For many startups, a website is the main portal of interaction with a potential customer. For social entrepreneurs, a solid website experience can sometimes mean the difference between a potential donor committing to the organization or continuing to shop around for other philanthropic opportunities. Earning new traffic to your website is often a difficult endeavor and websites should first look to optimize the traffic they are already receiving.
We are now entering the world of Conversion Rate Optimization.
CRO (Conversion Rate Optimization) is the effort to increase the percentage of site visitors who turn into purchasers. From business blogs to commercial pages, this process is completed using a combination of analytics and user feedback to increase website performance. While CRO can be used to improve any key performance indicators (KPIs) on your site, it is often associated with acquiring new customers, registrations, downloads, and other “lead generation” conversions.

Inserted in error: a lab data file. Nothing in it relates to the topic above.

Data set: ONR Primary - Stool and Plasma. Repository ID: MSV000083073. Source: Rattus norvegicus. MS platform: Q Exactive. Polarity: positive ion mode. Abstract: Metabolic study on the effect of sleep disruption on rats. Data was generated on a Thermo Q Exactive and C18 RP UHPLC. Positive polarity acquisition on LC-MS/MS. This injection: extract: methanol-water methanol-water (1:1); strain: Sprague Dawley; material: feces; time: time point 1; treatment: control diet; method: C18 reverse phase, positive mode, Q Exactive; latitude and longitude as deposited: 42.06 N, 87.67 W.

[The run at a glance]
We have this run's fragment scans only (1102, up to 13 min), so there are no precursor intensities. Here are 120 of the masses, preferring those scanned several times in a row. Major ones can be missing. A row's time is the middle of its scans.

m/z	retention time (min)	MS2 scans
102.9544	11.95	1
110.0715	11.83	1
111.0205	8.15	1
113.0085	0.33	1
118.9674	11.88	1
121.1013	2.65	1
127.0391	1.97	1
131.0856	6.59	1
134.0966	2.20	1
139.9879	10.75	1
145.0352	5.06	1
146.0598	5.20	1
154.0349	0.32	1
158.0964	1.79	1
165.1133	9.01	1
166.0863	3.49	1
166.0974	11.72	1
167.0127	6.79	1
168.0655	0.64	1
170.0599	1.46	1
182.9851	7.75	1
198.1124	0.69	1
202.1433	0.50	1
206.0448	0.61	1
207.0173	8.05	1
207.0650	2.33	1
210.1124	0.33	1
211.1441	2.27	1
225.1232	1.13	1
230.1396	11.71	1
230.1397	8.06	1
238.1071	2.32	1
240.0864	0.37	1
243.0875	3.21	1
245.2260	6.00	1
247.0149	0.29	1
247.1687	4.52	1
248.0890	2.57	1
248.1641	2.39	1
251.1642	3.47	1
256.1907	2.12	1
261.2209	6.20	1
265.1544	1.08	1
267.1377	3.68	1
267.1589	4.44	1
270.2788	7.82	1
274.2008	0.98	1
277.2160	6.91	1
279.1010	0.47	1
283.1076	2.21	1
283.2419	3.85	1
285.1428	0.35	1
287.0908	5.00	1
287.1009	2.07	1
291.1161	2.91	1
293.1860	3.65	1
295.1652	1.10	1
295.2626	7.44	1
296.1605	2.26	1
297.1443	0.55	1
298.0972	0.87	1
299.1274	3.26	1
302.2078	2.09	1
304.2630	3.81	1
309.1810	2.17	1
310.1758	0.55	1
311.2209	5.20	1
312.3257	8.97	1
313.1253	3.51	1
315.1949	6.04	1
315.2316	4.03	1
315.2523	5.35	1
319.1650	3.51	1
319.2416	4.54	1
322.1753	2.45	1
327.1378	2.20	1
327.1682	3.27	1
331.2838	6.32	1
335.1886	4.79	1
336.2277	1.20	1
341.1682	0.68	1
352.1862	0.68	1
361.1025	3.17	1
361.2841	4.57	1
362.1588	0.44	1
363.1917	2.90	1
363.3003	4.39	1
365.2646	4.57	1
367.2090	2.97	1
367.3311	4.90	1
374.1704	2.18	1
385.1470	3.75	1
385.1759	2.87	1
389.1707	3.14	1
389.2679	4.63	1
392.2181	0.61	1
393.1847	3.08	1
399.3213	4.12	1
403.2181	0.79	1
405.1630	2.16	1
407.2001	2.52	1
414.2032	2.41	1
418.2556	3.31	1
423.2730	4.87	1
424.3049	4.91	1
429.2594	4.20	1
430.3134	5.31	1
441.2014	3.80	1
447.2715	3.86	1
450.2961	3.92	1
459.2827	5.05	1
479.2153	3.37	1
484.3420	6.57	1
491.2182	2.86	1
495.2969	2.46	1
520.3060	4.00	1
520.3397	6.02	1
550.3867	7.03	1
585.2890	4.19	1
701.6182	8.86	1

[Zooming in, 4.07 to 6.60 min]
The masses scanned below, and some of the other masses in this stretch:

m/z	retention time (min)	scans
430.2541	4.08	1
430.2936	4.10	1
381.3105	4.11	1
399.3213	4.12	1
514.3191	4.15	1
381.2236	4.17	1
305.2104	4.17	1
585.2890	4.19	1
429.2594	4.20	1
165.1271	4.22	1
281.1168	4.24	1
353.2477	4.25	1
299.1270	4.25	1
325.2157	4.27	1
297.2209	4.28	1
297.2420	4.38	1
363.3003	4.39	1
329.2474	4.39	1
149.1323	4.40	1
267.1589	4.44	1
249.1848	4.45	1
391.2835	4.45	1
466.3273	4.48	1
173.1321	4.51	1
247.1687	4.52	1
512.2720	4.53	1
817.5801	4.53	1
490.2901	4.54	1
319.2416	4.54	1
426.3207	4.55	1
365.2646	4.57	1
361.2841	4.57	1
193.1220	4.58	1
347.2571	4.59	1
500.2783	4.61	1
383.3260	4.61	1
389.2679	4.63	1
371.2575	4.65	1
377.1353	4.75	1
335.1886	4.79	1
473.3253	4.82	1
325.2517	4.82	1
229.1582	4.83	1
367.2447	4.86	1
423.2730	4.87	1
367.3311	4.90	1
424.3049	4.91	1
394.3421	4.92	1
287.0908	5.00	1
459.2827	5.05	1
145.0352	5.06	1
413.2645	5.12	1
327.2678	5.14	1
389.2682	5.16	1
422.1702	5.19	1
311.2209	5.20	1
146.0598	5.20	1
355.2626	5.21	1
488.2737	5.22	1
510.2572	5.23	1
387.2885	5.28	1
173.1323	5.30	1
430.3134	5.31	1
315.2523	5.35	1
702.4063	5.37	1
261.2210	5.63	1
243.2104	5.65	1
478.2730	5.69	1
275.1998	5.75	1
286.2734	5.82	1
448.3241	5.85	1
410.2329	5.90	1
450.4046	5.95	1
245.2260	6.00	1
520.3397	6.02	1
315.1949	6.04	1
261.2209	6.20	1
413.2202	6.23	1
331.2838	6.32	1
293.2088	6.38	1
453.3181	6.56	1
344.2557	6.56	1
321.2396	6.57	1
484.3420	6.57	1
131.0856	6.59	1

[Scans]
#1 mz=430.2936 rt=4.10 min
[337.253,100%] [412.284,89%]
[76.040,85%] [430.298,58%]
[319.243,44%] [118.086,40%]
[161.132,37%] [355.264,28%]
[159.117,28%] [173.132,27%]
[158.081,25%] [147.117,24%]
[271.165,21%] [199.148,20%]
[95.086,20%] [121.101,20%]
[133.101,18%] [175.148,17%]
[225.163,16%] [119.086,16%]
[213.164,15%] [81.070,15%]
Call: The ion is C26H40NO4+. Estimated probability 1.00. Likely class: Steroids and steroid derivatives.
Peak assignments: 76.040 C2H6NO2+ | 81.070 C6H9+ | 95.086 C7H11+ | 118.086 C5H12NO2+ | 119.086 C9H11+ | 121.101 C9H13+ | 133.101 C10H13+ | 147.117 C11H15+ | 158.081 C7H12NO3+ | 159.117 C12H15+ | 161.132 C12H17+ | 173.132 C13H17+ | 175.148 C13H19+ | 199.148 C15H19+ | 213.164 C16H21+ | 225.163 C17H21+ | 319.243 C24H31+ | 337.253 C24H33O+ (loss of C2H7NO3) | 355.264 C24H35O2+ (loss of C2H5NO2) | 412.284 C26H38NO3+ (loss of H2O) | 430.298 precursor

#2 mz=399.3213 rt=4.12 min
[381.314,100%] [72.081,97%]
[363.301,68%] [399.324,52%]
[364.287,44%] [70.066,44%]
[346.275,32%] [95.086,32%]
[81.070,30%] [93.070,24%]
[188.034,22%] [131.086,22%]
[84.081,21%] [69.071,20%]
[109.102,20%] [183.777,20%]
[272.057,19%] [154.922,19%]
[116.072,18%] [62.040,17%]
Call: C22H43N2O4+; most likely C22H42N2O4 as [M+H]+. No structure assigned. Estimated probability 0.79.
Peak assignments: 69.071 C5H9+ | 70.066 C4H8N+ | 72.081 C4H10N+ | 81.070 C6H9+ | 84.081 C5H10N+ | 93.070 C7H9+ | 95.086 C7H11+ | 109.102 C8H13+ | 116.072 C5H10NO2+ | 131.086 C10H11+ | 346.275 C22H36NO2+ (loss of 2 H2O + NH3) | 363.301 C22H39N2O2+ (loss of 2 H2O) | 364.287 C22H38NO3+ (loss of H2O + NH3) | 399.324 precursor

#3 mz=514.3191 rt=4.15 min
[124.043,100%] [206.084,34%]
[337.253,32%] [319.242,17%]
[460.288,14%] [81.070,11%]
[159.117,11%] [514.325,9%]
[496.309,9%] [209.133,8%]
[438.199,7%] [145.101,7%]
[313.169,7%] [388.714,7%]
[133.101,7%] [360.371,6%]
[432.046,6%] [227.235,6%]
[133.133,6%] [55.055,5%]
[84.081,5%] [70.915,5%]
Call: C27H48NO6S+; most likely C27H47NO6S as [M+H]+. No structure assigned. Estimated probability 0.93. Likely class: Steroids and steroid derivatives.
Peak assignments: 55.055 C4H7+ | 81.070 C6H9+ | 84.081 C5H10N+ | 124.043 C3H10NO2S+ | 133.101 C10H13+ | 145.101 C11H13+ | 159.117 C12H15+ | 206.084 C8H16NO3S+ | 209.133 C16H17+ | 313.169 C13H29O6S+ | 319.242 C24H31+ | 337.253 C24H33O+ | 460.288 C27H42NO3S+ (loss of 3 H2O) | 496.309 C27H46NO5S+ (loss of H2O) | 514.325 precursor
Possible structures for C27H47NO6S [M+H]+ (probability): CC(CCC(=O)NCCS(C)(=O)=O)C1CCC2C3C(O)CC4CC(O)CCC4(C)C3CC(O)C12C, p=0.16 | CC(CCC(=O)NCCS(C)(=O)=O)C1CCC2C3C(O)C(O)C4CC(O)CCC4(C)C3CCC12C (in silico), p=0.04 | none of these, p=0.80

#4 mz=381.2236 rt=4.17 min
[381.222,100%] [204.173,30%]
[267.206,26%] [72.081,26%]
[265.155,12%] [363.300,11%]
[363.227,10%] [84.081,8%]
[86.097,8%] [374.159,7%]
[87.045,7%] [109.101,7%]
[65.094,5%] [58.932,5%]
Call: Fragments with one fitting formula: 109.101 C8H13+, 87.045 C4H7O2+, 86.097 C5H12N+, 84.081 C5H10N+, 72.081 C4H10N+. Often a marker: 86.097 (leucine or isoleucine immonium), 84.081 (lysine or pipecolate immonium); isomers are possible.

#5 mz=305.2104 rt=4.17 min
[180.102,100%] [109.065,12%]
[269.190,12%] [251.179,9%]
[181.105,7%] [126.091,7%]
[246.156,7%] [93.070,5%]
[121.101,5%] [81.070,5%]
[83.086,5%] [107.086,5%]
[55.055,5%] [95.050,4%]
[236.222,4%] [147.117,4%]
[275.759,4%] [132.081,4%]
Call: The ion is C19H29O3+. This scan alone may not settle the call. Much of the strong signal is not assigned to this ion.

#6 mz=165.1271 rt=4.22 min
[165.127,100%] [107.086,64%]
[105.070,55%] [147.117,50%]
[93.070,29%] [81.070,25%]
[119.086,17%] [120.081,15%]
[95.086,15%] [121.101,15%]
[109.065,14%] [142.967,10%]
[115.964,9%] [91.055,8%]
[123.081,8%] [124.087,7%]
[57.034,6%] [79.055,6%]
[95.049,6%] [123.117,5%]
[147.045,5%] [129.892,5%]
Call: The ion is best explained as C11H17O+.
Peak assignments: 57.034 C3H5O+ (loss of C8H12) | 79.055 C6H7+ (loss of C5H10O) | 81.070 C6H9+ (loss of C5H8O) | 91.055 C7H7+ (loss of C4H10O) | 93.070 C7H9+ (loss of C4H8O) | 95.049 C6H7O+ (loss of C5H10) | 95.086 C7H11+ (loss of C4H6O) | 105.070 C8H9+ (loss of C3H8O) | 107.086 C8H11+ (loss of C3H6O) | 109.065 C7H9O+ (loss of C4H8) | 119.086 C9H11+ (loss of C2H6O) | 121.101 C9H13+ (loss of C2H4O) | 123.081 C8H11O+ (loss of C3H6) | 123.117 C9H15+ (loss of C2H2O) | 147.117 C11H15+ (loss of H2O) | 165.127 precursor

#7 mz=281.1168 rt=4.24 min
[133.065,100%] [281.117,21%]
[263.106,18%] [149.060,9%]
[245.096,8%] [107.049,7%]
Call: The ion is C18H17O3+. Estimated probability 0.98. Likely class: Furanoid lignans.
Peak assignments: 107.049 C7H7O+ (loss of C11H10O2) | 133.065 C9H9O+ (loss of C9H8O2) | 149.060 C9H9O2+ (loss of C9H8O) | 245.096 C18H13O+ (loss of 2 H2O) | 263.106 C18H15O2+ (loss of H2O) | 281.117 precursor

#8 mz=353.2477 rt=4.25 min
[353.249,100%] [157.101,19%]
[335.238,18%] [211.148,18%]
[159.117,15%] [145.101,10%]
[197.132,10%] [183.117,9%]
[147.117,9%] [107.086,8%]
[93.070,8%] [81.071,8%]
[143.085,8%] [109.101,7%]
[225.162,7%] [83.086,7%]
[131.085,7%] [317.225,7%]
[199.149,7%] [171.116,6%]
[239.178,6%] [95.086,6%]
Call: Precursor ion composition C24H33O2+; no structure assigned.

Why CRO is Important
There are three key reasons why CRO is important for the success of your company or organization’s website. To start, and at the very least, CRO can help to ensure that you are measuring and actively trying to increase conversions.
CRO is also more cost-effective than trying to constantly find new traffic. New marketing strategies, especially if they do not yield the best results, can be an expensive way to discover what doesn’t work. Working to get the current traffic more engaged is a much more cost-effective approach for those with a tight budget.